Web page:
dead grass
Last summer, we had sod put in and our grass looked great. We did get a lot of mushroom growth however, but otherwise, it was green and lush. This past spring, it took a long time greening up, and some areas are still dead. Now, despite the fact that we water regularly and fertilized according to a recommended schedule, our grass is not very green, has a lot of dead grass mixed in, and many large patches of dead or dying grass. What gives? What should we do now?
Submitted by BHGPhotoContest

Sounds like you may have cared for it too well. Sounds like the problem is what they call brown spot, a fungal condition. Fungal diseases spread under warm, dark, moist conditions. Never water lawns except during early morning light hours. At this point, when the lawn greens up in cooler weather and we have some rains, assess the lawn and plan to overseed with a blend of tall turf-type fescues. In the past, I have allowed bluegrass fescue lawns to aestivate (hibernate) in the summer by not watering at all and only fertilizing in late summer to early fall. This plus mowing high and often will encourage deep roots and thick turf.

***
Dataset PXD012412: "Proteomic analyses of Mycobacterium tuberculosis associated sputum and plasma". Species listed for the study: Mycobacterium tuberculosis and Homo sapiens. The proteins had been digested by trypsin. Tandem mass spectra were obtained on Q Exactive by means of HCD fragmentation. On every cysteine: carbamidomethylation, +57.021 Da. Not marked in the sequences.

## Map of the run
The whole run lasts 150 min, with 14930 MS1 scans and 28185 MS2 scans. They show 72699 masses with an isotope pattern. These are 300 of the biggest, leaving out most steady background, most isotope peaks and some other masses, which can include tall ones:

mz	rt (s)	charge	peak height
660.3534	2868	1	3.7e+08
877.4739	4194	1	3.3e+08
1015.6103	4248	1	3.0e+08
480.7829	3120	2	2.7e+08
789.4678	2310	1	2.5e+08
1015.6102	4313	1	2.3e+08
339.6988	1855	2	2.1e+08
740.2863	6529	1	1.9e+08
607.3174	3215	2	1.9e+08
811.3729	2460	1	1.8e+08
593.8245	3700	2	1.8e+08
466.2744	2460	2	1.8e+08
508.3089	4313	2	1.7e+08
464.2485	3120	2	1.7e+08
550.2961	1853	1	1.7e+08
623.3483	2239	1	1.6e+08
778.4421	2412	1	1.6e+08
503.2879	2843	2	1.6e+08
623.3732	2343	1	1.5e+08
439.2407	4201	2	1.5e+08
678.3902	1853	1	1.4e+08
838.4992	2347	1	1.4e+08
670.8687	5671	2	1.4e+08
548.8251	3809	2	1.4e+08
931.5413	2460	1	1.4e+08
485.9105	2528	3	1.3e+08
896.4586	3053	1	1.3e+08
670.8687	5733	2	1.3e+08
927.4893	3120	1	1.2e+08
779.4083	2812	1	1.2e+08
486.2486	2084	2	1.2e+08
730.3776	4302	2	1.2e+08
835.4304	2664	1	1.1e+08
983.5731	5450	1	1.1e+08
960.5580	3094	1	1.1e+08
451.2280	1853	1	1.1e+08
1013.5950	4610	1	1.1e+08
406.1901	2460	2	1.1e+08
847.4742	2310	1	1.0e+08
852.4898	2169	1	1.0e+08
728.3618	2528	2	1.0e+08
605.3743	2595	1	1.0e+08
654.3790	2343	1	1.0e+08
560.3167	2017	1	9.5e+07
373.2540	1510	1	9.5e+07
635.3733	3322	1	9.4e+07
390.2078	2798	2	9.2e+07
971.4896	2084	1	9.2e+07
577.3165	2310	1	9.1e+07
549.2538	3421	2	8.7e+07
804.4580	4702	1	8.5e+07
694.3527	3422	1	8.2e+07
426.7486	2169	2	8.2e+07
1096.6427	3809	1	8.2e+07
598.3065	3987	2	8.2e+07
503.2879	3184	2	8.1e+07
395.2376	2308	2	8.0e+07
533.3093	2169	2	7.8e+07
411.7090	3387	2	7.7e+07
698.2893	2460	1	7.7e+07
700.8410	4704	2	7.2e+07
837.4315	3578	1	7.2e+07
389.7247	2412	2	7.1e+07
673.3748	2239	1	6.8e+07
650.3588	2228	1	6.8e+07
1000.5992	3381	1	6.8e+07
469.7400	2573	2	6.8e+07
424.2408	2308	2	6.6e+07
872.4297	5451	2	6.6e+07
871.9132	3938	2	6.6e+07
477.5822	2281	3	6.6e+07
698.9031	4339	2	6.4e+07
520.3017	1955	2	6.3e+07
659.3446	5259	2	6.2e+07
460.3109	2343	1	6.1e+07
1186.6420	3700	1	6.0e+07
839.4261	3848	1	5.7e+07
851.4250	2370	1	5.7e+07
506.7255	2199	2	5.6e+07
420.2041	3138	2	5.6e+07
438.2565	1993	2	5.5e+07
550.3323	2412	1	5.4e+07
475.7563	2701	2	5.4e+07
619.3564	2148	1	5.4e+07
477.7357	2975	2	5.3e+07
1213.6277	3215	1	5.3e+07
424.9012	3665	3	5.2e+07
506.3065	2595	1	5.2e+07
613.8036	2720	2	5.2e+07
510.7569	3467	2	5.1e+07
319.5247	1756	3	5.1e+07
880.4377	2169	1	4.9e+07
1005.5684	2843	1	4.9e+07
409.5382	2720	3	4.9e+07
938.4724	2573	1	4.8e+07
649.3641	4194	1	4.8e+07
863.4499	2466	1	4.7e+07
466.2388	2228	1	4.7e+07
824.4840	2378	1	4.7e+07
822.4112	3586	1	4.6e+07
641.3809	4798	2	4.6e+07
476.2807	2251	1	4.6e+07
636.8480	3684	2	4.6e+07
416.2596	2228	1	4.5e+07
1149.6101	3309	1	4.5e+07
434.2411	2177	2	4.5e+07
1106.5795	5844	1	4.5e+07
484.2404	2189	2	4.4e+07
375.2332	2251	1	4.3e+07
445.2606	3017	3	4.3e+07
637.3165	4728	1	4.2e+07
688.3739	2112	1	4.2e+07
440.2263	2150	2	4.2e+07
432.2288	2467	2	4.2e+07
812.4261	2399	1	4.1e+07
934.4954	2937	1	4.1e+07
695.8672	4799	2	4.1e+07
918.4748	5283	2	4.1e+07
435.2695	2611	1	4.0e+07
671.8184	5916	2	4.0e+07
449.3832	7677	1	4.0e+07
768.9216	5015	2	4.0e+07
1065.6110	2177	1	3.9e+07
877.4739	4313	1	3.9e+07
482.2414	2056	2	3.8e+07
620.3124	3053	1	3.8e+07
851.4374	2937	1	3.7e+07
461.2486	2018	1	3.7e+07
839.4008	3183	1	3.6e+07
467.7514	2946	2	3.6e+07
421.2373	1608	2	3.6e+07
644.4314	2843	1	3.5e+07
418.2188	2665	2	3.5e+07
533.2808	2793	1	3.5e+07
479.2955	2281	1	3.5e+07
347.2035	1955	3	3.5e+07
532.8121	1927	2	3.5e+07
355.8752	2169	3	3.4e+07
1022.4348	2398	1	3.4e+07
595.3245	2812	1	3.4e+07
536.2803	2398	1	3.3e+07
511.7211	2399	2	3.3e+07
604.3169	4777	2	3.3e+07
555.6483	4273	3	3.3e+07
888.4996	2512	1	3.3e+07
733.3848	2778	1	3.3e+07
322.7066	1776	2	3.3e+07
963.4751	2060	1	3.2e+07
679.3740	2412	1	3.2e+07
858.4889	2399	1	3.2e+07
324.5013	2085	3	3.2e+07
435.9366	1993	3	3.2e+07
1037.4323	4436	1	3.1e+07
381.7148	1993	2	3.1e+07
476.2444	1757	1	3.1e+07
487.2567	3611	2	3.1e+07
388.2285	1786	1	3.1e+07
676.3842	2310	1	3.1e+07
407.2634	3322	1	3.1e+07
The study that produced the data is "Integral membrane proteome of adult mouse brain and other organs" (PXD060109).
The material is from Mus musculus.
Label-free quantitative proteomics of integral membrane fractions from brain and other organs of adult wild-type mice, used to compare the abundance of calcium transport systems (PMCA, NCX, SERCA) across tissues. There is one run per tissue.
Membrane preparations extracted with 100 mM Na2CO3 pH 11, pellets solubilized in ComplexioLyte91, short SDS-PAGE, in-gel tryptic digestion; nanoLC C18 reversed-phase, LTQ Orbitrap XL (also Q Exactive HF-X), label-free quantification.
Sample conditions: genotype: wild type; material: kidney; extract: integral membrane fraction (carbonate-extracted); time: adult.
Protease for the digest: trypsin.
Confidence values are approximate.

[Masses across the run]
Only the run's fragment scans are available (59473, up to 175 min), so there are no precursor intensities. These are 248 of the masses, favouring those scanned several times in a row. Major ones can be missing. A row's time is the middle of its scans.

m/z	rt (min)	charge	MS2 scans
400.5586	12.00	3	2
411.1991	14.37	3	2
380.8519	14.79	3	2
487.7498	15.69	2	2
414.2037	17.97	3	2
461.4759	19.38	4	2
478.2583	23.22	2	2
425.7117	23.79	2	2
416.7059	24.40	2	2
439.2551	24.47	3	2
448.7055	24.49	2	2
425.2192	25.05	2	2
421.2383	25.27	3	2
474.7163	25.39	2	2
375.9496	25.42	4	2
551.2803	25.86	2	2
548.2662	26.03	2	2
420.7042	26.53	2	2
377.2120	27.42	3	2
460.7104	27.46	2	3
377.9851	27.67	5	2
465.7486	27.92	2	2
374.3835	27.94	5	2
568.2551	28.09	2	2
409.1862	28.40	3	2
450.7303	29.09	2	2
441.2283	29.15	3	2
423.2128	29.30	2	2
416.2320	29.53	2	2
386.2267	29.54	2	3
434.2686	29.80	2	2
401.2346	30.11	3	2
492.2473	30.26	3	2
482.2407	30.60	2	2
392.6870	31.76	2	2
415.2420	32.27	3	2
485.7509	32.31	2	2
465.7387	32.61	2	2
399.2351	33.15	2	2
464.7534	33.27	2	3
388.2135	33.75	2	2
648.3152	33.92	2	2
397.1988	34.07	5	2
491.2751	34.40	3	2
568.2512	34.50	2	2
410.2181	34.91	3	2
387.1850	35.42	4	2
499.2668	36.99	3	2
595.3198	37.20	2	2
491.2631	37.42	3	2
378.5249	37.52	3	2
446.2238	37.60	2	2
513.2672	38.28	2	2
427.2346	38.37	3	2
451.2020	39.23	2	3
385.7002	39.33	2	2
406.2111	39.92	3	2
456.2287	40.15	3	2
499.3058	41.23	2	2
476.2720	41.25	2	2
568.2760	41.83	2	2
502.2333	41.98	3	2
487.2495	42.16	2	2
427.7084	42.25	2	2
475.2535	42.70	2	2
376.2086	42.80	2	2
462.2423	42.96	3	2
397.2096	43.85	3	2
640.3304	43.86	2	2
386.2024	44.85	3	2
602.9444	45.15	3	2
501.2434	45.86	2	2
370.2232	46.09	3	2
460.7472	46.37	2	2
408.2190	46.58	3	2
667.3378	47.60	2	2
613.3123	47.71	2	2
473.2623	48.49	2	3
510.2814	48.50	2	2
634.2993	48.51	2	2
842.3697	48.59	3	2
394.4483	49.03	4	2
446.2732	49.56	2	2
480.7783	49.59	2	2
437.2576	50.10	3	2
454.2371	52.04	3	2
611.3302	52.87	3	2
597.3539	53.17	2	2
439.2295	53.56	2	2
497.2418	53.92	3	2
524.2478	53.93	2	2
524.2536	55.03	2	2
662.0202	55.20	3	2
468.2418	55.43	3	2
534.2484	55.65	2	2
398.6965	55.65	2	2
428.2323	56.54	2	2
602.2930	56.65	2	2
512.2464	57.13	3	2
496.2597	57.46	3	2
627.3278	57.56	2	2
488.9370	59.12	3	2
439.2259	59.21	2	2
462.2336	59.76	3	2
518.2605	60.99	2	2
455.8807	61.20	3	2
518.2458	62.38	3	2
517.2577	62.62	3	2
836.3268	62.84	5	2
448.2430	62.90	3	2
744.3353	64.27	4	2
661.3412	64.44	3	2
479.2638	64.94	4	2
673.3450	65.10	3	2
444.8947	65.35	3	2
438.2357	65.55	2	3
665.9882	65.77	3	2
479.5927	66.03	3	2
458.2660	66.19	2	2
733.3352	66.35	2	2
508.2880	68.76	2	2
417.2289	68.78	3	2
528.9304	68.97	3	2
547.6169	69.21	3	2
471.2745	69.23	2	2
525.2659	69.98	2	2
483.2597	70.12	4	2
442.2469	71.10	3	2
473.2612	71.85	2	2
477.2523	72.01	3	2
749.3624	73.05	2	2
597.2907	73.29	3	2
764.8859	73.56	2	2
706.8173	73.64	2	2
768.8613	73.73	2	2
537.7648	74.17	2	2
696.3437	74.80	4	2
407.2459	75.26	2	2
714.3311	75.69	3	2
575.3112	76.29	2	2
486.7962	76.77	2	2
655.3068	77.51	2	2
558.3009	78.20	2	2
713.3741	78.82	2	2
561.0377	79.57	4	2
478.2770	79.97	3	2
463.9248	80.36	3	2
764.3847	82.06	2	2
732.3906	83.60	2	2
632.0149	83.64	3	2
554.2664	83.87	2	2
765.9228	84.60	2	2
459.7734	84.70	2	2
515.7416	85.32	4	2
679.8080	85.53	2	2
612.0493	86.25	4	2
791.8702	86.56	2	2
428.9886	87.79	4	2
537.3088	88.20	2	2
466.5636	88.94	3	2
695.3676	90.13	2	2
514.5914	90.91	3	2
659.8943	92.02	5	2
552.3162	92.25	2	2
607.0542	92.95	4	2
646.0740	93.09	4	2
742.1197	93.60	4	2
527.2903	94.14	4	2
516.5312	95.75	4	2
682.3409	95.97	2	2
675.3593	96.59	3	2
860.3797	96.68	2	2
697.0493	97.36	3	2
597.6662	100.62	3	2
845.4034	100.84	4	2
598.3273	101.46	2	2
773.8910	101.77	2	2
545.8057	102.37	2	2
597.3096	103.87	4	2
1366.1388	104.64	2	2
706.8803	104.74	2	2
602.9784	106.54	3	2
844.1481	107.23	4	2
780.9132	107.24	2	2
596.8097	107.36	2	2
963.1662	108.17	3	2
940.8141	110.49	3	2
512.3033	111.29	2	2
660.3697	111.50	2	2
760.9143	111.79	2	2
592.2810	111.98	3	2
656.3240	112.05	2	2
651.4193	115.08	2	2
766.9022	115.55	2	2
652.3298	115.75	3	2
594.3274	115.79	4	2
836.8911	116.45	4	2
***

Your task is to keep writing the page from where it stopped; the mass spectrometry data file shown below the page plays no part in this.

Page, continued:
Answered by BHGgardenEditors